Fall 2017–Winter 2018

Notes from the Attic

Displaying the material history of the CIA

Mahan Moalemi

CIA Museum Cold War Gallery. All images from the CIA Museum Online Collection.

“No single man makes history. History cannot be seen, just as one cannot see grass growing.” The CIA’s online Freedom of Information Act Electronic Reading Room quotes Boris Pasternak’s Doctor Zhivago. The room features ninety-nine declassified documents, disclosed in 2014, that describe the agency’s covert program to facilitate the first publication, in 1958, of the novel in its original Russian. These documents appear on the website alongside millions of additional pages of material that will appeal to history buffs and UFO buffs alike.


Doctor Zhivago only appeared in Russian after English, French, Italian, and German translations had already earned it international esteem. The original, legendary samizdat has since been the object of intense study. But it was only in 2009 that journalist and broadcaster Ivan Tolstoy made allegations that the CIA had used the novel as an instrument of soft power by enabling Soviet citizens to read it. His book The Laundered Novel: Doctor Zhivago between the KGB and the CIA is crowded with claims and speculations, some of which we know, in hindsight, to be inaccurate, such as the suggestion that the agency influenced the Nobel Committee’s decision to award its literature prize to Pasternak, also in 1958. 


The Zhivago example would make a perfect plotline for a classic pulp tale about the craft of intelligence, illustrating the shift from the hot, wartime climate of the Office of Strategic Services (OSS) in the early 1940s to the Cold War–era CIA. Procedures for the public disclosure of unreleased government records were instituted as a result of the bloody proxy wars in southeast Asia some two decades later, with the Freedom of Information Act (FOIA) signed into law in 1966. The statute, which has since gone through numerous amendments and revisions, is still shot through with a comprehensive raft of exemptions. And with Executive Order 13526, issued in 2010, even information that meets the criteria for availability under FOIA can be exempted and reclassified upon reevaluation.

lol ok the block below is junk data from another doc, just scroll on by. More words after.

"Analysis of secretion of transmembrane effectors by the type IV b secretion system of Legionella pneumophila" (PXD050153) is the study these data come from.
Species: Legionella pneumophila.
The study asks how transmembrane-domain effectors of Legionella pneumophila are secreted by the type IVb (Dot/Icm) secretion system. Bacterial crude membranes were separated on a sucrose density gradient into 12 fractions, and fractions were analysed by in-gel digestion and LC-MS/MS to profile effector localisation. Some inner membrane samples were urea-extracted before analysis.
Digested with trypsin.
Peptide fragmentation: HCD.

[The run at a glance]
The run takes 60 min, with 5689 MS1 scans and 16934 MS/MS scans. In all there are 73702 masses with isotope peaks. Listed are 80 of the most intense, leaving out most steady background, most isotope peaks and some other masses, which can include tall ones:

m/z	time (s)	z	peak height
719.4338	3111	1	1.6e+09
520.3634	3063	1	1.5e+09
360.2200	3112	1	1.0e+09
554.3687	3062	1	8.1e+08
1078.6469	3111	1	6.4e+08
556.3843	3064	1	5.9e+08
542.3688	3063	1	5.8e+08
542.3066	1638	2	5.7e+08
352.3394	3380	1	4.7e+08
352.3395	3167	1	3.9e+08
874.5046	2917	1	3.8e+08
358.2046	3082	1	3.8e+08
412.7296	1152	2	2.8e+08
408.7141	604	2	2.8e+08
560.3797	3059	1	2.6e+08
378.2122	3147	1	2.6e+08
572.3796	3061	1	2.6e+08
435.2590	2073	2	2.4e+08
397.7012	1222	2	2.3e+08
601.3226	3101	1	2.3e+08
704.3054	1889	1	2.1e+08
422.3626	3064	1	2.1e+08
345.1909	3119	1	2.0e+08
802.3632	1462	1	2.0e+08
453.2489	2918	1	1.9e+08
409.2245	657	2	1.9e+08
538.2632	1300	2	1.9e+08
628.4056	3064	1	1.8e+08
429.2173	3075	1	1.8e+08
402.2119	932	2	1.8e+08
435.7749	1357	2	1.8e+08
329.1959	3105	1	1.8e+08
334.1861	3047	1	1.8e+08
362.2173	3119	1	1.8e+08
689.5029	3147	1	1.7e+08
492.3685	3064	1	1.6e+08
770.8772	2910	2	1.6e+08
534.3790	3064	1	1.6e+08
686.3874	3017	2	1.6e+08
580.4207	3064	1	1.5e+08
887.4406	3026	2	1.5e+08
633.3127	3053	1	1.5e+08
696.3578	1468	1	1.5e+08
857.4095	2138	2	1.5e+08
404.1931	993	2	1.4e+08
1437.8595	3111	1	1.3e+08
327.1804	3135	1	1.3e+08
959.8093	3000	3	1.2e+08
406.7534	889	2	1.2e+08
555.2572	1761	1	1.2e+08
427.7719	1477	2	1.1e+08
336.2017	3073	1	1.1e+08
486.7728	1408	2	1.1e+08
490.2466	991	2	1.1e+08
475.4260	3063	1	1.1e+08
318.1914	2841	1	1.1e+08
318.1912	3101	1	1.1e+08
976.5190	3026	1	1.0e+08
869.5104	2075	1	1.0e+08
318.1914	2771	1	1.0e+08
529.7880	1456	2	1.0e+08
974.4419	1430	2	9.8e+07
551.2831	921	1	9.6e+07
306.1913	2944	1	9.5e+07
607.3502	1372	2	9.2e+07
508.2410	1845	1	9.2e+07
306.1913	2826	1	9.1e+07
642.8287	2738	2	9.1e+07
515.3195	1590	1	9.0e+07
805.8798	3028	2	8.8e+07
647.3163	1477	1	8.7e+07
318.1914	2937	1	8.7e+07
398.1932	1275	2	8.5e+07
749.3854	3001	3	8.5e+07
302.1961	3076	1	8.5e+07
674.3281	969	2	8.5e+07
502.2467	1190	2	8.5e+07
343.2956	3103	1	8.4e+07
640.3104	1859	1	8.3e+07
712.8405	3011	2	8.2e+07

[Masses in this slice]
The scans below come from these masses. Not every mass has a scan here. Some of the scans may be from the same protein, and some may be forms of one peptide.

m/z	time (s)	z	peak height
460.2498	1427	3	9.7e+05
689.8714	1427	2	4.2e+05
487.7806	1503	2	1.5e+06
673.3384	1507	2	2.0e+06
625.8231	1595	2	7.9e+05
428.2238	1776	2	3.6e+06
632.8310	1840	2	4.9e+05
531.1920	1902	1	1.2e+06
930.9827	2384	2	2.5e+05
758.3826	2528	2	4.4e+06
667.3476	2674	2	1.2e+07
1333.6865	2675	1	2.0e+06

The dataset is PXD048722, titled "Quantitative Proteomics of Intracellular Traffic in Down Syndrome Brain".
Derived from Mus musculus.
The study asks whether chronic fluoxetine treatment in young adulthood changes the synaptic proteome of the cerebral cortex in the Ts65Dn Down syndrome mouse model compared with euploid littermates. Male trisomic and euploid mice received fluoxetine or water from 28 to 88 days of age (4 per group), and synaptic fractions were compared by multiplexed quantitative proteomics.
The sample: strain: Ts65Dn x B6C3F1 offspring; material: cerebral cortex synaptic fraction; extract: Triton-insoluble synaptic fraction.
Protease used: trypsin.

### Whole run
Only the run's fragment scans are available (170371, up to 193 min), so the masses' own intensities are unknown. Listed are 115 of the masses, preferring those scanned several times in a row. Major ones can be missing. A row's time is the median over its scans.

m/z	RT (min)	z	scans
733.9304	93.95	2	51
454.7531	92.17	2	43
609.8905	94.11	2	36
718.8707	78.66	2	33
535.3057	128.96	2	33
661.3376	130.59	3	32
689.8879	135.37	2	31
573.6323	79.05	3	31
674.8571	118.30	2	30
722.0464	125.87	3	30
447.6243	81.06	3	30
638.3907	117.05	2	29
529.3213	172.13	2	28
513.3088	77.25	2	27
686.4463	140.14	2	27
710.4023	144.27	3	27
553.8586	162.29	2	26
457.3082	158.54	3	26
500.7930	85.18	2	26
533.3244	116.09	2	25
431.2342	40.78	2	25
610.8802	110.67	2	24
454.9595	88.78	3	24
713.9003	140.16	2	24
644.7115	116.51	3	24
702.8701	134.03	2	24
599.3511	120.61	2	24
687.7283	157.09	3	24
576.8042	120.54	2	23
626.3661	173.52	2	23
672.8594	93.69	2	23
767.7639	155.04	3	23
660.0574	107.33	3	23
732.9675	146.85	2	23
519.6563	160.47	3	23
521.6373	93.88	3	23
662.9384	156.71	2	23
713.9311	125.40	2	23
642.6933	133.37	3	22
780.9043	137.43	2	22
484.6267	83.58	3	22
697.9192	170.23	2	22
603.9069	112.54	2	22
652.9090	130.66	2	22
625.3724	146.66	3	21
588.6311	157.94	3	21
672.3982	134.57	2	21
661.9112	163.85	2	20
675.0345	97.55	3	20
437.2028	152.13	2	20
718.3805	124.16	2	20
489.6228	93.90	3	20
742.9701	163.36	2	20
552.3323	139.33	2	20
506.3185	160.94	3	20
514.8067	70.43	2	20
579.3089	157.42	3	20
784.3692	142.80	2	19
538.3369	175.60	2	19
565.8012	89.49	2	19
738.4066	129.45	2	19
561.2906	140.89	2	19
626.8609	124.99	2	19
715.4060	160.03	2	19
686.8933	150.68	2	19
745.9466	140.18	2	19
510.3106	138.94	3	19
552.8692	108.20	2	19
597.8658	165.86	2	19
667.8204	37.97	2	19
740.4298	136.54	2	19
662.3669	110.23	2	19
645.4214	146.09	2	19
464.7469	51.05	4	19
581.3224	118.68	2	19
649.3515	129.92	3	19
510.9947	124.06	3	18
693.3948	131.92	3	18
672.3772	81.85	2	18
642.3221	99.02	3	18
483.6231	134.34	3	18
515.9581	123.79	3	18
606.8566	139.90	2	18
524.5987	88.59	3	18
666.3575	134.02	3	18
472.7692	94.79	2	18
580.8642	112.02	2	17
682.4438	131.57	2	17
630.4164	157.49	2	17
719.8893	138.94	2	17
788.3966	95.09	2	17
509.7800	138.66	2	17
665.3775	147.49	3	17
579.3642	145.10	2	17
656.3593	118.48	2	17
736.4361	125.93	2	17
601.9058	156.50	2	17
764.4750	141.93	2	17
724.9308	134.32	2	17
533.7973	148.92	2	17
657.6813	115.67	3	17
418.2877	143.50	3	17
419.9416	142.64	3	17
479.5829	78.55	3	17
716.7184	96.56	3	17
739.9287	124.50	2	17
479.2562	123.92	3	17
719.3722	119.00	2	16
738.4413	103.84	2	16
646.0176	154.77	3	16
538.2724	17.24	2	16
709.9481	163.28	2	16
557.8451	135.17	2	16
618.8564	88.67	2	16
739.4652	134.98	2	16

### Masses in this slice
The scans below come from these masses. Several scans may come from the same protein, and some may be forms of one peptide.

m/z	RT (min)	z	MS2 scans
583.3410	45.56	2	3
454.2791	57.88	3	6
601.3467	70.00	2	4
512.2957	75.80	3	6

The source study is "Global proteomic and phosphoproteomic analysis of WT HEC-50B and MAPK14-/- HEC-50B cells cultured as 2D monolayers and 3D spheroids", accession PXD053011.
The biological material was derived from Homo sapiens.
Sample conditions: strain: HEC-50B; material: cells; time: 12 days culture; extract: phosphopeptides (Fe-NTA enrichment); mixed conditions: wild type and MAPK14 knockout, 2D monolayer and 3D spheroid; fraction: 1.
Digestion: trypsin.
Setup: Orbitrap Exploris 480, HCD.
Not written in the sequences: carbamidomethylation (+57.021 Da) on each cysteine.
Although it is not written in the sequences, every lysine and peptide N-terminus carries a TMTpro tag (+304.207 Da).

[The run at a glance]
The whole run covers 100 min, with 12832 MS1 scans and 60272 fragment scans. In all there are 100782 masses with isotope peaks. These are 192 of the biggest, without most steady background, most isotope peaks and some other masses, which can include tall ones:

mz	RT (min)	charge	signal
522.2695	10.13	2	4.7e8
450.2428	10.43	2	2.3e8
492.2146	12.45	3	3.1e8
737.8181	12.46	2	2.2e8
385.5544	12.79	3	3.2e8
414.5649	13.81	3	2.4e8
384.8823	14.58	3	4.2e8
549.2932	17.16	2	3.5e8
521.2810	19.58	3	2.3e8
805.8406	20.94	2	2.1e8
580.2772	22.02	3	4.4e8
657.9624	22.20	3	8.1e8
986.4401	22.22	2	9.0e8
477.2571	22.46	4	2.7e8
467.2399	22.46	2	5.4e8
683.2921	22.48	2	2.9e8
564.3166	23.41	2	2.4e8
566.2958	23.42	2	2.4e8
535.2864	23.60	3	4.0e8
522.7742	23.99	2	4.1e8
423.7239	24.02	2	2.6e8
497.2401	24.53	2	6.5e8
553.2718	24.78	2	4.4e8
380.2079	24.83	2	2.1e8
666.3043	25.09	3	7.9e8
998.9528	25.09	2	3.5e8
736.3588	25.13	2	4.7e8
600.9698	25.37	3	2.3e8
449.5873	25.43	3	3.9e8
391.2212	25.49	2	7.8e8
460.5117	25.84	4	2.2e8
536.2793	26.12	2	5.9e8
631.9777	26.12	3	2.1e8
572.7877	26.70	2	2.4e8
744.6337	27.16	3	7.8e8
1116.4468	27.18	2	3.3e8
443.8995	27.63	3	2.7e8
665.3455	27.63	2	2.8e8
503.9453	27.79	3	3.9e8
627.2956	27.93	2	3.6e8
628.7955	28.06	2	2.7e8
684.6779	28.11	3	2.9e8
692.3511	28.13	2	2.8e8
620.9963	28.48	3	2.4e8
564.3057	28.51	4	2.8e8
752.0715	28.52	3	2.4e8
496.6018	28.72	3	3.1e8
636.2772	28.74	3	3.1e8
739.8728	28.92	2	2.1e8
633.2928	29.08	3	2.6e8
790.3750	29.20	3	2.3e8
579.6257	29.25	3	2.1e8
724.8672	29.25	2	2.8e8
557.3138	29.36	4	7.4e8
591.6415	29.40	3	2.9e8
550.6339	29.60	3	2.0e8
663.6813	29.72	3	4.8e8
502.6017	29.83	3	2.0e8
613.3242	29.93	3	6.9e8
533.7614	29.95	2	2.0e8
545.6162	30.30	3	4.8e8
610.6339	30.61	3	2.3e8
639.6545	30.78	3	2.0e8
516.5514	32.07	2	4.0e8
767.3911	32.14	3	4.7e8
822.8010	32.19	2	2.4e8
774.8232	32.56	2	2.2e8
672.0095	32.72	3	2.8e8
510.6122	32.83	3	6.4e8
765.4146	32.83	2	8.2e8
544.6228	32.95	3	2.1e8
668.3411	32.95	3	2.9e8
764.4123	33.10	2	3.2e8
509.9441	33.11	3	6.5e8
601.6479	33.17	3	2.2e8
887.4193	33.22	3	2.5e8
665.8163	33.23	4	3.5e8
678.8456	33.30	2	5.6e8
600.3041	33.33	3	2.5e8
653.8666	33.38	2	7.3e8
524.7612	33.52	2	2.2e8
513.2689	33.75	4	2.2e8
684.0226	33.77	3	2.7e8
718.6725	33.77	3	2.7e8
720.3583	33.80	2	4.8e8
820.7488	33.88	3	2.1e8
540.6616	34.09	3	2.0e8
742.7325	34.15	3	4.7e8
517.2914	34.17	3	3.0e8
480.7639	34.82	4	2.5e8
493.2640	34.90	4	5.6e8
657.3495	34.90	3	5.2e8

Copy of Russian-language edition of Boris Pasternak’s novel Doctor Zhivago, covertly published by the CIA. The book—a love story set during the Russian Revolution—was first published, in Italian, in 1957, having been banned in the Soviet Union. In 1959, the CIA arranged for a publisher in the Netherlands to bring out the first Russian-language version. The copy shown here is from a later edition published that same year by a sham French company set up as a front by the organization.

Taking one step back into the CIA’s sitemap, we arrive at the Library, where the earliest posts date back to April 2007, the year conspiracy theorists succeeded in their fifteen-year-long quest to declassify the “family jewels,” described by the agency as “almost 700 pages of responses from CIA employees to a 1973 directive from Director of Central Intelligence James Schlesinger asking them to report activities they thought might be inconsistent with the Agency’s charter.” On the day of their release, the then-director of the CIA, Michael Hayden, wryly stated that “most of it is unflattering, but it is CIA’s history.” Parts of this history had already leaked right onto the front page of the New York Times in 1974 when Seymour Hersh published his article on the “huge” project of domestic espionage against antiwar forces and other dissidents.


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